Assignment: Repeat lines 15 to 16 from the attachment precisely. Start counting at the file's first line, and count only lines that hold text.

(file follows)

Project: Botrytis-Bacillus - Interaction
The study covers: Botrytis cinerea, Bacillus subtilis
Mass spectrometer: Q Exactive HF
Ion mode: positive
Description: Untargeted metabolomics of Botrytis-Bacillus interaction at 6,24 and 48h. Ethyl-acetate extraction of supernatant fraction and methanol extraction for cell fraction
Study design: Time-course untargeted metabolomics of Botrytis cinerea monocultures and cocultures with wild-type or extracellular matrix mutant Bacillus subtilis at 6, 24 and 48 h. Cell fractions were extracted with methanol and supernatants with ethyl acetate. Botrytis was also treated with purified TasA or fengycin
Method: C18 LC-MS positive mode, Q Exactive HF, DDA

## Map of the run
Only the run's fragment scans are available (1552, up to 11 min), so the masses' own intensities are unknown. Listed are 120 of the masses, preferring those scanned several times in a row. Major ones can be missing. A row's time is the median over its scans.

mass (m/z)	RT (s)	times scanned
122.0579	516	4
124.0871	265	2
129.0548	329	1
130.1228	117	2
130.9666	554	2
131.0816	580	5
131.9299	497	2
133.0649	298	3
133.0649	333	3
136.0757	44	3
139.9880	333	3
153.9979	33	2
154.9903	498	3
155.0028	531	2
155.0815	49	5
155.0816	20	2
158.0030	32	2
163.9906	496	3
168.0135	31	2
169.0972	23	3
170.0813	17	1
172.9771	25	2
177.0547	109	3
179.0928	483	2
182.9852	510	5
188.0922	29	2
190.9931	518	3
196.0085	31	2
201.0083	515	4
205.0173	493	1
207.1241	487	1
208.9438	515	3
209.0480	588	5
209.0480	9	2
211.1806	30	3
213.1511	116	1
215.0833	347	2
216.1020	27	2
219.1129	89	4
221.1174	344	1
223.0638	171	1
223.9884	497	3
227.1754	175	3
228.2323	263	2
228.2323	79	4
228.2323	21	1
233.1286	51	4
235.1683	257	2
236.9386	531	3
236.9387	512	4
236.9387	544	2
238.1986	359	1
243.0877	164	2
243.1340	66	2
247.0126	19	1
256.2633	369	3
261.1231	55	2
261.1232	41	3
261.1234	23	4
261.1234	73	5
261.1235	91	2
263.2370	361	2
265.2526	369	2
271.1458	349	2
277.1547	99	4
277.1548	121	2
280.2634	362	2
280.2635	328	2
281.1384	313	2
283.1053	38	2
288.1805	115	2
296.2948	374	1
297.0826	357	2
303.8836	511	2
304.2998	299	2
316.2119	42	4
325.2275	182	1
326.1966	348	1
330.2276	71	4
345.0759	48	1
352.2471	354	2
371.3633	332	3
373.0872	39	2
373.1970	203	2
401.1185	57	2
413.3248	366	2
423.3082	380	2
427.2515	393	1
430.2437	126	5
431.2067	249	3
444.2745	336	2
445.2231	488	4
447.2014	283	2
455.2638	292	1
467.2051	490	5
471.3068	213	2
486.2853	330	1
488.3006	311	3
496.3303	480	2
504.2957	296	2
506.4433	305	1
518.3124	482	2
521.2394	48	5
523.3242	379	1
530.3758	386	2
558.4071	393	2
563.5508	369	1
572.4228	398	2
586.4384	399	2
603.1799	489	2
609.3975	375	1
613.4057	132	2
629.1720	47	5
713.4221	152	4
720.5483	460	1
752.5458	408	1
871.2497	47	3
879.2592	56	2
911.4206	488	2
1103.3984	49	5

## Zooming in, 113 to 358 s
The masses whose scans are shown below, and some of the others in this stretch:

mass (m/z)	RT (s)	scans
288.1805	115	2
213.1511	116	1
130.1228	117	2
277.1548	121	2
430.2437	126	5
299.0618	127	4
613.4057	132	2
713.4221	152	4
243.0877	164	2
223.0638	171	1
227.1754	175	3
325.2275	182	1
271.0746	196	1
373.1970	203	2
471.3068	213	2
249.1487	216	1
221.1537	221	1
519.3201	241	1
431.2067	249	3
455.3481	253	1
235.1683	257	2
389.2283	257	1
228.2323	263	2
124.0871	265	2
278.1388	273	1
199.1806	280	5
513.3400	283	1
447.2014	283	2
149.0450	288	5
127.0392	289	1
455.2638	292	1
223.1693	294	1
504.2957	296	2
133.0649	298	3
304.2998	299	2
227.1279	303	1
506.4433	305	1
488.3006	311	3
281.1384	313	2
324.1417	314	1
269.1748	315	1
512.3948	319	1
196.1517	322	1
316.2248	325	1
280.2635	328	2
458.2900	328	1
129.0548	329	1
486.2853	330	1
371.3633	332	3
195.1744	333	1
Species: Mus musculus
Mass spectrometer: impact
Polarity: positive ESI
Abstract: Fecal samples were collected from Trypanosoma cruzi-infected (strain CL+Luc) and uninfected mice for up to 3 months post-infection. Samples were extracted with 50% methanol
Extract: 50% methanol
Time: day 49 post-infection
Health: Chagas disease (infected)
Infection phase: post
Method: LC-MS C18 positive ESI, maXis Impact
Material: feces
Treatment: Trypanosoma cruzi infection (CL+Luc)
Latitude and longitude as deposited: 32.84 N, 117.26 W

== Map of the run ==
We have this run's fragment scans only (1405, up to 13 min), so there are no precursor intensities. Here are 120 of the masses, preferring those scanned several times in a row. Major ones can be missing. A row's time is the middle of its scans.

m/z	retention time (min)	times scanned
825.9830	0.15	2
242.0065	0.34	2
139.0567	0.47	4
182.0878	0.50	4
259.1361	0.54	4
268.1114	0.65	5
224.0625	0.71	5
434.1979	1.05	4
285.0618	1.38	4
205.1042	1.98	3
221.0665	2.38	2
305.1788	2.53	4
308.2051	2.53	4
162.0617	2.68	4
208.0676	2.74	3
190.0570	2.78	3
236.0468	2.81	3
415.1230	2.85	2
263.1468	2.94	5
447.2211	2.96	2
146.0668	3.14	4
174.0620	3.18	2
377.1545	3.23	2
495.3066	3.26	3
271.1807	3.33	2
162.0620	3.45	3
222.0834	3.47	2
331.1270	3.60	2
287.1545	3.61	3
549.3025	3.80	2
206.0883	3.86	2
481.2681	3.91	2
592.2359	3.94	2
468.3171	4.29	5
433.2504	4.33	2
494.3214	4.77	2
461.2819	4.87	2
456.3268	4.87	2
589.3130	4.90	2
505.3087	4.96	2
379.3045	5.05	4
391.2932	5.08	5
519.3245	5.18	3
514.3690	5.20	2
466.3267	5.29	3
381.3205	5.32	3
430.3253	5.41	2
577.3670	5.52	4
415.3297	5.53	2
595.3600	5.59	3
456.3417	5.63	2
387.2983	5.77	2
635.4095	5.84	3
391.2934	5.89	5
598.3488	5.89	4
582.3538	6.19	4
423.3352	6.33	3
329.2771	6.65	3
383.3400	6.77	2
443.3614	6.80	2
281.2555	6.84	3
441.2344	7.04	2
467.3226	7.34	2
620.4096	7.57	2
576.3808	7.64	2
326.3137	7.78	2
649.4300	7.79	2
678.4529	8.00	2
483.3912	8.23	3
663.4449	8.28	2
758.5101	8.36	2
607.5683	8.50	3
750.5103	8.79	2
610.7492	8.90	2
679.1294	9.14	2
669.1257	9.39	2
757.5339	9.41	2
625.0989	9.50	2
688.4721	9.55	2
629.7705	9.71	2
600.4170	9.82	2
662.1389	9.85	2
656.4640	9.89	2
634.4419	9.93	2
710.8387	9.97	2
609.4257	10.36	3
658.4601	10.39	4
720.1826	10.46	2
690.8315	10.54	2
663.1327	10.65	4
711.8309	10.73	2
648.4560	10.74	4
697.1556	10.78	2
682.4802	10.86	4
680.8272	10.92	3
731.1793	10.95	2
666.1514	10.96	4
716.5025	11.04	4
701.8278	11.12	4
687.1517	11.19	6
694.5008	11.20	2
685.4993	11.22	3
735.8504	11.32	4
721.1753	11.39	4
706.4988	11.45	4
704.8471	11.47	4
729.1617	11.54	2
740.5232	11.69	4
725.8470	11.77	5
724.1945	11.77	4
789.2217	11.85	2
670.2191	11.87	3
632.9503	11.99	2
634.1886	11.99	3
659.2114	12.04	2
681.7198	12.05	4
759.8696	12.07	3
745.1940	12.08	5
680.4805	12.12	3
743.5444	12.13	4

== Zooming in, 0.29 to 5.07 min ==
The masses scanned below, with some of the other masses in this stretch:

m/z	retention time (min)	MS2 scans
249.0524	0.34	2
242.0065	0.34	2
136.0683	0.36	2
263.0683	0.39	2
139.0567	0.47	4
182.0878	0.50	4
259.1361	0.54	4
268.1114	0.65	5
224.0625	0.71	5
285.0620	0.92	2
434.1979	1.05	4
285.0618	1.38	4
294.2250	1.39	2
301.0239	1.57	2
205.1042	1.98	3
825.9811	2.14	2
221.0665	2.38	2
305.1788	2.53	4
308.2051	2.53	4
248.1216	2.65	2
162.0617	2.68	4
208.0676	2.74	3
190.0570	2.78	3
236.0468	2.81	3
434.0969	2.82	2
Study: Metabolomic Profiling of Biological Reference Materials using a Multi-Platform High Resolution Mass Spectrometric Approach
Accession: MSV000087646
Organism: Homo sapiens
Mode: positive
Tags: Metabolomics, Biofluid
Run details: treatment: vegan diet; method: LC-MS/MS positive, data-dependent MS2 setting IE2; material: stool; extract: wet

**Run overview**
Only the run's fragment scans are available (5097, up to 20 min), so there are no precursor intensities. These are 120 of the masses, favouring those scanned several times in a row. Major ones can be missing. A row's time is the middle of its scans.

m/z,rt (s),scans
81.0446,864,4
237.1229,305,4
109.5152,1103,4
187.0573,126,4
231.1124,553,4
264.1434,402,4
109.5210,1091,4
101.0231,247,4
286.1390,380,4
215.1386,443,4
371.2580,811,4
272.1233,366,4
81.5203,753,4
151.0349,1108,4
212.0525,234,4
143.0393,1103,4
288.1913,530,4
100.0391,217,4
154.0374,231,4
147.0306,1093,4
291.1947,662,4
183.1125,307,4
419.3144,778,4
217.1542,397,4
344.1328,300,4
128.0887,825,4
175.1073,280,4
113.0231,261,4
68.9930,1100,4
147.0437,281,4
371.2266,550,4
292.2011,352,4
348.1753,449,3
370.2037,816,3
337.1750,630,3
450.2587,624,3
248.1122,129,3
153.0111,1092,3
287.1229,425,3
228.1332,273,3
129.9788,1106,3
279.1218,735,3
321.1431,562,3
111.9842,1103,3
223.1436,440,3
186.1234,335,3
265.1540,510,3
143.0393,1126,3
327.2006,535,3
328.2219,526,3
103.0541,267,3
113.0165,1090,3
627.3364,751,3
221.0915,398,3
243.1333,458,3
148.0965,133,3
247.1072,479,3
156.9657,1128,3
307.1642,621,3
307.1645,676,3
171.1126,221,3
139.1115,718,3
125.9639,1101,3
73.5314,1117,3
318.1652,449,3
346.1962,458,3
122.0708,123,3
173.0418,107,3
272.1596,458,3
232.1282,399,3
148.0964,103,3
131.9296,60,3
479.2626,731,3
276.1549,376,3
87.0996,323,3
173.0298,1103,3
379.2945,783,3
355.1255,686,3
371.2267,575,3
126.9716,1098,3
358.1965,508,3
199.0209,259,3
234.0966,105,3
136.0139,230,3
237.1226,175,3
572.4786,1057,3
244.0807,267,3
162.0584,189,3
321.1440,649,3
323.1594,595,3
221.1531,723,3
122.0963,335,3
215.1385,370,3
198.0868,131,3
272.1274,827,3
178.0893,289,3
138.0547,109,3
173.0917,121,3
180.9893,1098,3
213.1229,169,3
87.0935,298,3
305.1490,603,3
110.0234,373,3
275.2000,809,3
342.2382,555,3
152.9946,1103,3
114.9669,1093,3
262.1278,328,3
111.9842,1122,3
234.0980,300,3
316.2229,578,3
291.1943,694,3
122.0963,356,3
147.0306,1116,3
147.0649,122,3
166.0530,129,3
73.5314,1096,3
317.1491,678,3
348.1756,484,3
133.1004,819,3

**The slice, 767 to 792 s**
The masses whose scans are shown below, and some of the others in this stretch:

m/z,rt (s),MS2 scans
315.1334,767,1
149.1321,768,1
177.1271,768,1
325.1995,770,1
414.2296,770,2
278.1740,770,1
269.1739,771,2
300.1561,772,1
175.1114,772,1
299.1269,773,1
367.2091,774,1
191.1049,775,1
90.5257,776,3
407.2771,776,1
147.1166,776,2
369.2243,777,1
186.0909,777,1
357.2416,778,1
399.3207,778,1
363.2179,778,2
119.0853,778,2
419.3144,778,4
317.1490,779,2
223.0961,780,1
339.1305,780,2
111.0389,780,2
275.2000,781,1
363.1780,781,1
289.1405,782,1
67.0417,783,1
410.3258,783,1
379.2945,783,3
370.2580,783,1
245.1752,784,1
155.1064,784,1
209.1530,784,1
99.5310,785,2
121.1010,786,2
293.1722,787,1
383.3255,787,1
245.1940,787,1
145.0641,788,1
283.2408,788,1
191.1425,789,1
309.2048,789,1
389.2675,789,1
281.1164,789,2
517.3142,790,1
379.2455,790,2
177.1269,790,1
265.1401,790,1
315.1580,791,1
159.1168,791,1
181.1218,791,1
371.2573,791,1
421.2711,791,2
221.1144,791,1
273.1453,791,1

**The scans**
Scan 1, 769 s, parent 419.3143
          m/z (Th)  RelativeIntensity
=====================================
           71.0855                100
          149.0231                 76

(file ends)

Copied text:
130.9666	554	2
131.0816	580	5